Compound interest

What is compound interest? | Invest


When it comes to investing, compound interest is truly the most powerful force in the universe. Remarkable for its simplicity and power, compound interest is the concept of reinvestment, along with the initial capital, the interest earned on your investment.

As a result, you earn interest on top of interest, then more and more of that larger amount, and so on. “Over time, a small amount of money can turn into a mountain of money,” says David Winters, CEO of Wintergreen Advisers.

Compound interest is one of the most basic concepts for investors to understand, largely because its magical results work the same whether you have $ 100 million or $ 100 million.

In that sense, it’s any investor’s secret weapon – and you’ll probably want to use your secret weapon if it can help you build your retirement nest egg (which it can). Unfortunately, if you look at how the average American spends and invests, it doesn’t reflect a great respect or understanding of compound interest.

It is time to change that.

Demonstrate its power in a thought experiment. David Reiss, a law professor at Brooklyn Law School, likes to convey the deep power of compound interest with a sort of conundrum.

“Would you rather receive a gift on January 1 of $ 1 million, or a dime that doubles every day for the rest of the month?” said Reiss. “Most kids would go for the million dollars, but those who are patient enough to do the math know they can get millions more if they are patient enough to wait the month.”

It’s true. The voice actor would actually end January with $ 9.7 million more than his instant gratification friend.

The rule of 72. Using a trick, the Rule of 72, you can figure out how many years it will take you to double your money, assuming a certain rate of return. Simply divide 72 by your expected annual rate of return and you will have your answer.

Therefore, if you plan to earn 10% interest on your investment, it will take you around 7.2 years to double your money. (In practice, this will take 7.3 years). It can also show the power of compound interest; if you weren’t reinvesting the interest every year, it would take you 10 years to double your money to a 10% rate of return.

Practical implications: start investing early. Even more interesting than the math is the practical implications for investors. One of the most important takeaways is the idea that you should start investing early.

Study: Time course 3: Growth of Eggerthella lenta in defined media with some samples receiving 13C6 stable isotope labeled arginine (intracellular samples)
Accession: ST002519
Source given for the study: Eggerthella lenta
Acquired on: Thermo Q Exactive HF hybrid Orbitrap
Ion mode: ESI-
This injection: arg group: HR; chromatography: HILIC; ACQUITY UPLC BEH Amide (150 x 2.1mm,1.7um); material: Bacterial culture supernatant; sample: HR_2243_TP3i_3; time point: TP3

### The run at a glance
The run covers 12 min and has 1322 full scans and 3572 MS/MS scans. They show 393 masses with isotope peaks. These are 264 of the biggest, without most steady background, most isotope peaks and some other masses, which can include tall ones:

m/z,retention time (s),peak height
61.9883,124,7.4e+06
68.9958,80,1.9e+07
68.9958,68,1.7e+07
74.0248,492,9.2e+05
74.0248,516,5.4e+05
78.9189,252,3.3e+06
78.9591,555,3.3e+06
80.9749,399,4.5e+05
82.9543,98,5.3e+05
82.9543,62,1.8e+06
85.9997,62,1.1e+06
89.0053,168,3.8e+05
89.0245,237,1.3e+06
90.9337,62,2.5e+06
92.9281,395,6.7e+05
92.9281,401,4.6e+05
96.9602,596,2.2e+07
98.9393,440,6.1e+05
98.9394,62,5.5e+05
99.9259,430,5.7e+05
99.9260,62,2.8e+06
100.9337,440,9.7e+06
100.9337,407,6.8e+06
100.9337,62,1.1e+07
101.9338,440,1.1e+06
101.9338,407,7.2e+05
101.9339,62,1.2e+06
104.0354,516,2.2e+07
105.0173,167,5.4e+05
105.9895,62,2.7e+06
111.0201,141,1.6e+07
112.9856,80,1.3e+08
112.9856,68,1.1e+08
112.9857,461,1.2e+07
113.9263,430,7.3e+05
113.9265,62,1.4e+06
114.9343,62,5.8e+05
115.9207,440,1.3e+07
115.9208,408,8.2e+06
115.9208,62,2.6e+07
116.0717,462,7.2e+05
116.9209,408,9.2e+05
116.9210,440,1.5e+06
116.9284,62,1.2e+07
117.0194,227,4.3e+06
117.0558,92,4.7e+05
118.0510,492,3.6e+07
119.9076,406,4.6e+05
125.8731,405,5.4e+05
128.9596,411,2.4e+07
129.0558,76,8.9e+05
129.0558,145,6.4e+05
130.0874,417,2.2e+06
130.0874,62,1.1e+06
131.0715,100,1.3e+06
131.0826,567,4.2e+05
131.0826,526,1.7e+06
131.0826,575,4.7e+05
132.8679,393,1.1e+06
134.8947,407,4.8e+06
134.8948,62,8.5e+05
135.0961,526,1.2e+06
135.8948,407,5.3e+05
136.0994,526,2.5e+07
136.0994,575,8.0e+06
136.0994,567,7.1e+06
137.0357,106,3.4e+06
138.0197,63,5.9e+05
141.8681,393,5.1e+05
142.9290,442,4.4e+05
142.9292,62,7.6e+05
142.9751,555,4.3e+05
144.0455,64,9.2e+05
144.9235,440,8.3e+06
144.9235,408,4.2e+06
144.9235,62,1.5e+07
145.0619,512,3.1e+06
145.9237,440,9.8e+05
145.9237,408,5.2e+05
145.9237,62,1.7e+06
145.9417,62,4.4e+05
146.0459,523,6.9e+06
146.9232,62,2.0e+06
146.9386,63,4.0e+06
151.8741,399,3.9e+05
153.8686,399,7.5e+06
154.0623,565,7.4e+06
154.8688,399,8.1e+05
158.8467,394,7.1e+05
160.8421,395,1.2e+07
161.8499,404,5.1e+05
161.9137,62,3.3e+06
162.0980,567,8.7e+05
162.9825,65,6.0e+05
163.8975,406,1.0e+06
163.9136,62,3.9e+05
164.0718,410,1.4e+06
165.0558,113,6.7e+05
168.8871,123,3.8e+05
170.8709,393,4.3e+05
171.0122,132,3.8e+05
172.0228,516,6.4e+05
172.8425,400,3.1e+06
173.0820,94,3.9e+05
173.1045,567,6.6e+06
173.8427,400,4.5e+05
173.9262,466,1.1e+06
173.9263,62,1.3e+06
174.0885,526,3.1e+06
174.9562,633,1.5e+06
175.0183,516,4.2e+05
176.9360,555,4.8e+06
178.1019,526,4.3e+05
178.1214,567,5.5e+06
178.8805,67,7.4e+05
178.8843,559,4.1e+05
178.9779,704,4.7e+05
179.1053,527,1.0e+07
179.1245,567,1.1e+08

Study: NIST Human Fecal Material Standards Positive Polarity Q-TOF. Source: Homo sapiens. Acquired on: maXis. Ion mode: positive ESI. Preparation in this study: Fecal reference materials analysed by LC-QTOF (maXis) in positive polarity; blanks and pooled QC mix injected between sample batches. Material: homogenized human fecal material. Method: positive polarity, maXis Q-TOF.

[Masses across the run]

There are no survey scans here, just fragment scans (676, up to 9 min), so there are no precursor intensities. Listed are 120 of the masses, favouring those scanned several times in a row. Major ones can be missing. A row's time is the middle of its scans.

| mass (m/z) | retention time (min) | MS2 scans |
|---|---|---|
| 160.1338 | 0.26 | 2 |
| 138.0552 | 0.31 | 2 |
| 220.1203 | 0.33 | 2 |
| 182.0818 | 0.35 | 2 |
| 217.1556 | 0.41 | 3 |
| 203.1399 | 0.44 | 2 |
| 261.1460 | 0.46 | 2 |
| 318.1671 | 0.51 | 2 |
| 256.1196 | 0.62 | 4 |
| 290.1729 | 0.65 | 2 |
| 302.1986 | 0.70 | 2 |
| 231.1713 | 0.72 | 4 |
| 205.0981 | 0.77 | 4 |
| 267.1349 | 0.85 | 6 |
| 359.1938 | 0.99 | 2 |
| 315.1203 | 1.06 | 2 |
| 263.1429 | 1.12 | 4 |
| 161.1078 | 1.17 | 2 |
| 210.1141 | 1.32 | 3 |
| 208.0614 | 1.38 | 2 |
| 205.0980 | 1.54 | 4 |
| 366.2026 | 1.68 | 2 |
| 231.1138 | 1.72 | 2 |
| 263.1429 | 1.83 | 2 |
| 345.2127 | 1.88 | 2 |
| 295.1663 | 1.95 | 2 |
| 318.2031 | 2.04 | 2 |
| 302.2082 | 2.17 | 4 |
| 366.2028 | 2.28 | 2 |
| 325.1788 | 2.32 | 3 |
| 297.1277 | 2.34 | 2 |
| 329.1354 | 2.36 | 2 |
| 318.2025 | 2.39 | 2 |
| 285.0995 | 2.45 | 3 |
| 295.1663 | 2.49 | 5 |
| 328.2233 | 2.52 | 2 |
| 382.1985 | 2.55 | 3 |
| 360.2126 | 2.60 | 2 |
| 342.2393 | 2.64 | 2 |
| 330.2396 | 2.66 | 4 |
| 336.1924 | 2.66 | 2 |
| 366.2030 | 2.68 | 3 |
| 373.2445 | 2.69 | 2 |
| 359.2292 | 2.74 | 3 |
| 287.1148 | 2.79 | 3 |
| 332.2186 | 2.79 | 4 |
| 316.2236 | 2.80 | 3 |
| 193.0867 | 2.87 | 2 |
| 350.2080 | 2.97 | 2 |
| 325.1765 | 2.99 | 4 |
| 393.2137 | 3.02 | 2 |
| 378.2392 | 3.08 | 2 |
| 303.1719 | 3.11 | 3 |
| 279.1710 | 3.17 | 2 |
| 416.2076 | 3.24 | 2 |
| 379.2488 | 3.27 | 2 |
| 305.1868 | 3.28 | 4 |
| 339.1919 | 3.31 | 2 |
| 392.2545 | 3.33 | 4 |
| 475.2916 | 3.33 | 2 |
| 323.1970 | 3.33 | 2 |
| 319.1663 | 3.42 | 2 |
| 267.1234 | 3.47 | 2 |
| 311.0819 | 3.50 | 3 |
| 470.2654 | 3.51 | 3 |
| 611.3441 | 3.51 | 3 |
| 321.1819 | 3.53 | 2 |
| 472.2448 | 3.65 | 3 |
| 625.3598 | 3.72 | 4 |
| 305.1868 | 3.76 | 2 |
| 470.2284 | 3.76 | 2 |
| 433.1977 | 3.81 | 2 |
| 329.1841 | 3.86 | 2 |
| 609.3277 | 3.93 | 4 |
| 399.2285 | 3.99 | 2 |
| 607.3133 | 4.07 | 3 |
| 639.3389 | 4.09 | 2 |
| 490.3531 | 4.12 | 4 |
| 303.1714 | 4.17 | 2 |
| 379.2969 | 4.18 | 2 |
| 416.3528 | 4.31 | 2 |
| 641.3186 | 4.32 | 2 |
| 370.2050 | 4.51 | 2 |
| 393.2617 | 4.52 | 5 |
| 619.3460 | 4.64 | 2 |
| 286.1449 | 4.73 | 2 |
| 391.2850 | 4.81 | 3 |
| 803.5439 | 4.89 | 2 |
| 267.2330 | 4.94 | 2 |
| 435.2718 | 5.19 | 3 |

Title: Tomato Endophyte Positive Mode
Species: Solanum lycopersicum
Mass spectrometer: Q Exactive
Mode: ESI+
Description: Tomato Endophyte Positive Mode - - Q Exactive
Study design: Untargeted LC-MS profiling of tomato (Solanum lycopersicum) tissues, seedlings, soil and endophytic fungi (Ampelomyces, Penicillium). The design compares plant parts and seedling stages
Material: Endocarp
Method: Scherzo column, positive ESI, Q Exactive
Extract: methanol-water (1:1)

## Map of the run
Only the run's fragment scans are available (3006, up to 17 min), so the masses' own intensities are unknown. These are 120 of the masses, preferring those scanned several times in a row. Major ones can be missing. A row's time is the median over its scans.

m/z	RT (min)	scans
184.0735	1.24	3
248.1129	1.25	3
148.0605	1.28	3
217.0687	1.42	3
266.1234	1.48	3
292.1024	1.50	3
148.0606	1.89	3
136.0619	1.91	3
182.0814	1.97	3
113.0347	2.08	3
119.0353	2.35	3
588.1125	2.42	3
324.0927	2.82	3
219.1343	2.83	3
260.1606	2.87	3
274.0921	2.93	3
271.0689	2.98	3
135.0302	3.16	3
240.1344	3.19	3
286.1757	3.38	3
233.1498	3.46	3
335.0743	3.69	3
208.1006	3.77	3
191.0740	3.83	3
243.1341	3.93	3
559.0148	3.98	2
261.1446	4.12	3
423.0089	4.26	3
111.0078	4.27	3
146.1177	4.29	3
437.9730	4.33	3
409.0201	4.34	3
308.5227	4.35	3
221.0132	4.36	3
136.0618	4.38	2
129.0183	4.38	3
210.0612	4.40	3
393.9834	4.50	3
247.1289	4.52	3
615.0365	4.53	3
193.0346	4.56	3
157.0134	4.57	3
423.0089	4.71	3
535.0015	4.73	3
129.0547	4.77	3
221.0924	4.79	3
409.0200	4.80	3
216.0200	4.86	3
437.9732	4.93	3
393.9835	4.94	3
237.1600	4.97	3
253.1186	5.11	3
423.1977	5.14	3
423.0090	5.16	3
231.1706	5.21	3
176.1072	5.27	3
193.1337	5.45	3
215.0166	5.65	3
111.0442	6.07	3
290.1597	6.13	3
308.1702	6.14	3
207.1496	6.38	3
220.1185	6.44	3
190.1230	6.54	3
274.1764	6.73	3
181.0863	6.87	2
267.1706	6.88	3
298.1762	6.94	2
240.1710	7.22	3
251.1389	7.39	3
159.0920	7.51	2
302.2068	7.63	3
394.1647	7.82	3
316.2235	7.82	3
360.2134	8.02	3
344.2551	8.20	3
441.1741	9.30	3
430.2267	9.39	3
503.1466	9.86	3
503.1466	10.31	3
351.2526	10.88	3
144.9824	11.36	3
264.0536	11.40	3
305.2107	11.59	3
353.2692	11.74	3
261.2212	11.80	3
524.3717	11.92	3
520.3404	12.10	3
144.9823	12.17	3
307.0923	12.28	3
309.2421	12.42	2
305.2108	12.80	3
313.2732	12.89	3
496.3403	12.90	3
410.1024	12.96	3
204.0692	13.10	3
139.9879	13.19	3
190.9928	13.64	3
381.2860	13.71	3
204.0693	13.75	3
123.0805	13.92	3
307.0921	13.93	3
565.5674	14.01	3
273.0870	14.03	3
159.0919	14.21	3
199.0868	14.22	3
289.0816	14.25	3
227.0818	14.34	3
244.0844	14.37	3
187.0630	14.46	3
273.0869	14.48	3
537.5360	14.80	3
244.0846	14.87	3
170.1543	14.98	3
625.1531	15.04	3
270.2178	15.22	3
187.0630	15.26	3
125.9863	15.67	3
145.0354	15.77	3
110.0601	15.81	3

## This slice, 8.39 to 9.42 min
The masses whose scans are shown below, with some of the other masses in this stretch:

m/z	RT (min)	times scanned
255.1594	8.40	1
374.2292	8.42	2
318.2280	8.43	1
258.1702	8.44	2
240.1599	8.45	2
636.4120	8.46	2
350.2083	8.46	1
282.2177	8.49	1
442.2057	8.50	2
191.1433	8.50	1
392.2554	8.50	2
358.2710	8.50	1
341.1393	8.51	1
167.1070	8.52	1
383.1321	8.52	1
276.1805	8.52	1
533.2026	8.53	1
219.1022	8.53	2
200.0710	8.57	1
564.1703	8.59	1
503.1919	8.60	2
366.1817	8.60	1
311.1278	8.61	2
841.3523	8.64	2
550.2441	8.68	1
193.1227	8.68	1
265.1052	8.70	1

Starting early has a huge impact when you leave your returns on your investment. Consider someone who raised a nest egg of $ 10,000 on the stock market at the age of 25. If he never pays another dime in his life and the market is gaining 8% per year, he will retire at 65 with $ 217,245.21.

If, however, a 35-year-old starts saving with $ 10,000 in the stock market, they will only become $ 100,626.57 when they retire.

“The most important investment decision a person makes is the decision to start,” says Bob Johnson, president and CEO of the American College of Financial Services in Bryn Mawr, Pa. “Time is an investor’s greatest ally, because time allows people to compose.”

Could people be a little more careful when it comes to savings if they keep this concept in mind forever? It’s hard to imagine that the answer is “no”.

Fees eat away at returns over time. Another takeaway from realizing the power of compound interest is that fees – on exchange traded funds, mutual funds, fund managers, etc. – cost you much more than the costs themselves. This money could have been reinvested in the market and turned into a small fortune.

At a 10% rate of return over 50 years, $ 10,000 turns into $ 750,025.36 if you assume your manager charges an annual fee of 0.9%. The same investment at the same rate of return but with a fee of 0.05% – some Vanguard index funds offer low rates like these – would turn into $ 1,144,931.78.

That’s a difference of about $ 400,000. With that in mind, investors should really keep a close eye on the expense ratios and management fees they pay to the people and institutions that manage their money.

“High fees over many years can really reduce your income,” says Reiss. No kidding.

Pay off your credit cards. Would you want a force as powerful as compound interest to work against you? The answer is clearly no, but several million Americans still have large unpaid balances on their credit cards. Compound interest is the reason why many remain perpetually in debt because of these bills.

Mastercard (ticker: MA), Visa (V), American Express (AXP) – these are businesses that traffic and take advantage of the magical ability of interest to come up with remarkable results.

It’s no coincidence that one of Warren Buffett’s biggest investments is AXP – it’s a way for him to bet more money on compound interest, the concept that takes Wall Street to the sky.

It’s time to use it. Compound interest is precisely how Buffett became a billionaire to begin with, and how he has managed to be on the list of the richest people on the planet indefinitely for decades now. If you had invested $ 10,000 in Berkshire Hathaway (BRK.A, BRK.B) in 1965 and let it roll, it would be worth $ 197.27 million today.

But luckily, you don’t have to work with large sums of money for this to work – anyone can use it to their advantage.

Using this secret weapon that we are all equipped with truly has the potential to solve the financial anxieties of millions of people, if only they practiced a little more patience and discipline.

It’s not easy to put money every month into a low-cost index fund that you can’t touch for decades, and depriving yourself of the flat screen TV you crave is easier said than done. to do. But if you want to use your secret weapon to achieve your financial dreams, all you need to do is read the instruction manual.

10 skills the best investors have